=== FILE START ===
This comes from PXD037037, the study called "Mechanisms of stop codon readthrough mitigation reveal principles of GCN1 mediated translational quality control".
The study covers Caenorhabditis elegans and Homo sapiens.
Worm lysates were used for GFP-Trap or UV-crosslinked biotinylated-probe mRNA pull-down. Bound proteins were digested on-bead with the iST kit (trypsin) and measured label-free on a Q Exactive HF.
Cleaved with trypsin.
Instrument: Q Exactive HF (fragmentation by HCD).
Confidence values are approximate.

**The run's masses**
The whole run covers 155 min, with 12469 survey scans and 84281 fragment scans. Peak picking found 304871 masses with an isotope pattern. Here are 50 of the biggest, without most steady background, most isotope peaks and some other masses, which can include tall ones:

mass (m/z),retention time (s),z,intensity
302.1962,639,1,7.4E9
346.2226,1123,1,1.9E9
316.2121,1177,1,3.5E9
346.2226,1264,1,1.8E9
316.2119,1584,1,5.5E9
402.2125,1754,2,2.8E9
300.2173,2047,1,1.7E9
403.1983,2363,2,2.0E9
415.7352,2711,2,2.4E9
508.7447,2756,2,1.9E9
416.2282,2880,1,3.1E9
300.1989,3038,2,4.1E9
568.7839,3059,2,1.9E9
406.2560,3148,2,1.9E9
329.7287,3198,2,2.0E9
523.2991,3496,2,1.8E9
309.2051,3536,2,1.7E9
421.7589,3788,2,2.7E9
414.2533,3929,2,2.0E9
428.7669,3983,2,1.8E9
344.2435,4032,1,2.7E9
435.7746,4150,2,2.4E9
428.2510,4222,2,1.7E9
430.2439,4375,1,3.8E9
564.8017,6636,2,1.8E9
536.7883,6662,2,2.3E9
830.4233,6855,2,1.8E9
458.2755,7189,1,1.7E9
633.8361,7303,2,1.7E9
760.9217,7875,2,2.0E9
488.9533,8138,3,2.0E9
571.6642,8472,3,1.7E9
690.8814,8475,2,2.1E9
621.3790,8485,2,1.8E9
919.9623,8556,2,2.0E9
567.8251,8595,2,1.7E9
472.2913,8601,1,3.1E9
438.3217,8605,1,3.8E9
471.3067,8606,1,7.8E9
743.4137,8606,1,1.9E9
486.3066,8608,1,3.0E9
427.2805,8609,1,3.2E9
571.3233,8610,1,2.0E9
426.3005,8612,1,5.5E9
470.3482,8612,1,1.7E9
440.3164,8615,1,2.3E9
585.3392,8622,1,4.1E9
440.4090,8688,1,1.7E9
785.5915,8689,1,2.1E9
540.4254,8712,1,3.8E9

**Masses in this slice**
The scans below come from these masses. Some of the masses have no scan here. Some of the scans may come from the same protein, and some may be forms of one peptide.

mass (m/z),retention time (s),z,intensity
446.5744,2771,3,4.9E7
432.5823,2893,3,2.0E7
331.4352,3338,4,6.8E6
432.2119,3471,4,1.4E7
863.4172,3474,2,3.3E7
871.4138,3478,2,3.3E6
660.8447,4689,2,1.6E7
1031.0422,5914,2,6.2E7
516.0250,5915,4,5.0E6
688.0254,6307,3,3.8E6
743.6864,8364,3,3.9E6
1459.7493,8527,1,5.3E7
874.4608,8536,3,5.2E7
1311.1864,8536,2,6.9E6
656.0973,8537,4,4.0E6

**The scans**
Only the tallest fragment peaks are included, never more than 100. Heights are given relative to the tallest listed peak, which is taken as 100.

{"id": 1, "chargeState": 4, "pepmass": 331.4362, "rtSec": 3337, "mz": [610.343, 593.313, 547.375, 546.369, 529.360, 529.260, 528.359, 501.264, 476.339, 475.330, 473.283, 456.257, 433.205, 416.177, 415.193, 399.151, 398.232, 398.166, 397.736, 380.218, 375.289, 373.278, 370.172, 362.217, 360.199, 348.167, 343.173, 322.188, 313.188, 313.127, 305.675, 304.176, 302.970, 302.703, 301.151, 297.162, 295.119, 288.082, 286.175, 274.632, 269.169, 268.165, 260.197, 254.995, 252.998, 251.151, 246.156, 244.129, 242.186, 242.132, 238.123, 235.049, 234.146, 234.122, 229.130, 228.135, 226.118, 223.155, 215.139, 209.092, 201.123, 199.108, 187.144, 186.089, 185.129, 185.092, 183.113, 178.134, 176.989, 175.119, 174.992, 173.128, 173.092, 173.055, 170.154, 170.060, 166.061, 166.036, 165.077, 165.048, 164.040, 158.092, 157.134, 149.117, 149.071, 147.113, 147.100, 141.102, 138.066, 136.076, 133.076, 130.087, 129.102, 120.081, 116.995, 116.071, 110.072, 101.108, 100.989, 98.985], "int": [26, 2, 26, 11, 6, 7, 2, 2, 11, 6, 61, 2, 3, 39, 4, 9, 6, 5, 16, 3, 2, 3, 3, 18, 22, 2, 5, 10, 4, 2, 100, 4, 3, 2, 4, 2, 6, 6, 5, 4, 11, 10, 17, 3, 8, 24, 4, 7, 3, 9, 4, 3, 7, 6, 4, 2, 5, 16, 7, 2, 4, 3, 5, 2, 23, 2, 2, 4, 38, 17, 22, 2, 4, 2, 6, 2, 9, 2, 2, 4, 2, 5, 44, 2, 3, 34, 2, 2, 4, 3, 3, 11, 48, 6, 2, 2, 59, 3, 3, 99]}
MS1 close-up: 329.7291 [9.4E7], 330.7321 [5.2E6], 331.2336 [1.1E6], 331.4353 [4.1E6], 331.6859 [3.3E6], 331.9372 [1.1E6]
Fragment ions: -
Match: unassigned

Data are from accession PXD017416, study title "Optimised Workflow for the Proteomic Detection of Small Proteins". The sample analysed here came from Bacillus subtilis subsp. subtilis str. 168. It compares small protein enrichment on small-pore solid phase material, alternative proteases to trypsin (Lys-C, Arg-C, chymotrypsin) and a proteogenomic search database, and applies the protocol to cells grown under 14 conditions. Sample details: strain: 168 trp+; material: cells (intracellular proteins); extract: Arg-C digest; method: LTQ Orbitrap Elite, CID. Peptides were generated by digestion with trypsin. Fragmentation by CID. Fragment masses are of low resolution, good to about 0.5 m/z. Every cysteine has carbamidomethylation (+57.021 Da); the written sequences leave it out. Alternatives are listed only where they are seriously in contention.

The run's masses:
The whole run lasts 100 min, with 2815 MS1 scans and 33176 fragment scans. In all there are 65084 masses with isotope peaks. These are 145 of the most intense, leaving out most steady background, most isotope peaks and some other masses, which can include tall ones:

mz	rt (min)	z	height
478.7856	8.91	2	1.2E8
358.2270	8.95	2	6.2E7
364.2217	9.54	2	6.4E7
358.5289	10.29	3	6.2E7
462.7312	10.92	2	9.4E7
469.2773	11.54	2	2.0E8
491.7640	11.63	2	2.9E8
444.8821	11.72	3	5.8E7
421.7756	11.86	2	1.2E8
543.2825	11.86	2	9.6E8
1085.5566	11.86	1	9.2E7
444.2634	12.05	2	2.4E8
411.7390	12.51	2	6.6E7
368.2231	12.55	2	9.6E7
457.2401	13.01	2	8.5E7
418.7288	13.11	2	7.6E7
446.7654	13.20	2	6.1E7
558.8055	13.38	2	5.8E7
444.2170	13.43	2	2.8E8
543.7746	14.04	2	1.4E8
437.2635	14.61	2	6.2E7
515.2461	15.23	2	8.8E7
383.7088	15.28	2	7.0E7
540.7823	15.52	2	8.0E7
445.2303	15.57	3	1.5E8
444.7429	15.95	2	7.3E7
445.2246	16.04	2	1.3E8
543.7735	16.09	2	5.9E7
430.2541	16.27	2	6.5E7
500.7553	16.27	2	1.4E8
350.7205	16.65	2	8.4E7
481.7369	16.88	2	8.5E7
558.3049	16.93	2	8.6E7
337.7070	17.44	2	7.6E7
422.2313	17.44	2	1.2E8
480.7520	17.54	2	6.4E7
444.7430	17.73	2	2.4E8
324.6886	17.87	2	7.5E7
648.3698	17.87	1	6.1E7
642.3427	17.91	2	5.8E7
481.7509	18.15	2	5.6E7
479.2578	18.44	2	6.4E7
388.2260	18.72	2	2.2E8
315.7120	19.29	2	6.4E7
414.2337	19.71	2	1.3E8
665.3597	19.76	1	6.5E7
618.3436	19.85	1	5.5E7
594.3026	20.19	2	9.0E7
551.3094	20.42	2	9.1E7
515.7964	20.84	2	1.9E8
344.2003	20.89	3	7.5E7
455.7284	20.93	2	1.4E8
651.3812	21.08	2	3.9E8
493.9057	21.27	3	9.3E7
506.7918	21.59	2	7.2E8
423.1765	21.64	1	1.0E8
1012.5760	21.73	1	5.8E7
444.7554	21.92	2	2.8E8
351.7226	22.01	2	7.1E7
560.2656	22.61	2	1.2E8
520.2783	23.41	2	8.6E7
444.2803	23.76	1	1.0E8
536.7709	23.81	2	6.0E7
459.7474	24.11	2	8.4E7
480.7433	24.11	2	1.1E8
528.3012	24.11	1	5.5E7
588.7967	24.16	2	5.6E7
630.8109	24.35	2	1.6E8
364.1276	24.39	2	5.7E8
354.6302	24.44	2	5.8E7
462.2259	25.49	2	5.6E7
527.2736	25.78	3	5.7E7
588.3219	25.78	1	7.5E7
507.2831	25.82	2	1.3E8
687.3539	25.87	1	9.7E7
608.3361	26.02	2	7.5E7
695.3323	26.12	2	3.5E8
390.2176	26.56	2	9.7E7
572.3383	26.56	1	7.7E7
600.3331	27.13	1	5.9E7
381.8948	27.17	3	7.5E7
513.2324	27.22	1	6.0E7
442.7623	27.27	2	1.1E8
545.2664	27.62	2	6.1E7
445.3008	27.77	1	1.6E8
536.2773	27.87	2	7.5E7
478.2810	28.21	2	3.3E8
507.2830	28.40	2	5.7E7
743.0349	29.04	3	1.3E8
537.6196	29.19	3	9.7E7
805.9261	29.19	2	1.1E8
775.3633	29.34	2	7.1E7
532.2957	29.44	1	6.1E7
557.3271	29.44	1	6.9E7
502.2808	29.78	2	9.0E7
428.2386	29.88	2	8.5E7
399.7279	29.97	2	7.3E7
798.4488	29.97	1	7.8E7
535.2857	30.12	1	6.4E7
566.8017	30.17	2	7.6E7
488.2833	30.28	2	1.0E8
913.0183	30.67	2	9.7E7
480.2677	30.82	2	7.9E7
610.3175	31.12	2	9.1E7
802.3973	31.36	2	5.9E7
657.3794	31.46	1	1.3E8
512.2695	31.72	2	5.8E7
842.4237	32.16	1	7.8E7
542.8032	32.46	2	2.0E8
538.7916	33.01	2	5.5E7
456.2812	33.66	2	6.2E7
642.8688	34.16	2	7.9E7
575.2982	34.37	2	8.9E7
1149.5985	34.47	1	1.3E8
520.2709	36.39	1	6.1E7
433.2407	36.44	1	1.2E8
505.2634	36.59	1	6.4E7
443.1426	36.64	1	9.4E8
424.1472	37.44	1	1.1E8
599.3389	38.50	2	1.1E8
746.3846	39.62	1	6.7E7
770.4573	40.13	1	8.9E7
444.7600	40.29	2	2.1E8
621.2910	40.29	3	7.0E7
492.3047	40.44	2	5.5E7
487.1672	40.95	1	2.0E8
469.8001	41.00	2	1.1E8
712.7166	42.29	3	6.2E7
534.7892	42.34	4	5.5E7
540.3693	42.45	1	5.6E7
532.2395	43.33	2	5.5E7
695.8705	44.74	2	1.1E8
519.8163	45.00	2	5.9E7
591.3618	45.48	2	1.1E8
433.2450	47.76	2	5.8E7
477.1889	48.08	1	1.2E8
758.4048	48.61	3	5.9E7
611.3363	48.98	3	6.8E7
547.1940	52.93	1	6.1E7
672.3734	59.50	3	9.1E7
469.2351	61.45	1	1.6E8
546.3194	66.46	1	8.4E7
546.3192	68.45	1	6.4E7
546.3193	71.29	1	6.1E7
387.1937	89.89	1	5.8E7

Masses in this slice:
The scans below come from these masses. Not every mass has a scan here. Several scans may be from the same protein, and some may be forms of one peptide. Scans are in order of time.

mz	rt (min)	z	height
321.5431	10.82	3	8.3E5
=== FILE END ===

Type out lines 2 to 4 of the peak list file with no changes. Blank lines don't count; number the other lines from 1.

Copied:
The study covers Caenorhabditis elegans and Homo sapiens.
Worm lysates were used for GFP-Trap or UV-crosslinked biotinylated-probe mRNA pull-down. Bound proteins were digested on-bead with the iST kit (trypsin) and measured label-free on a Q Exactive HF.
Cleaved with trypsin.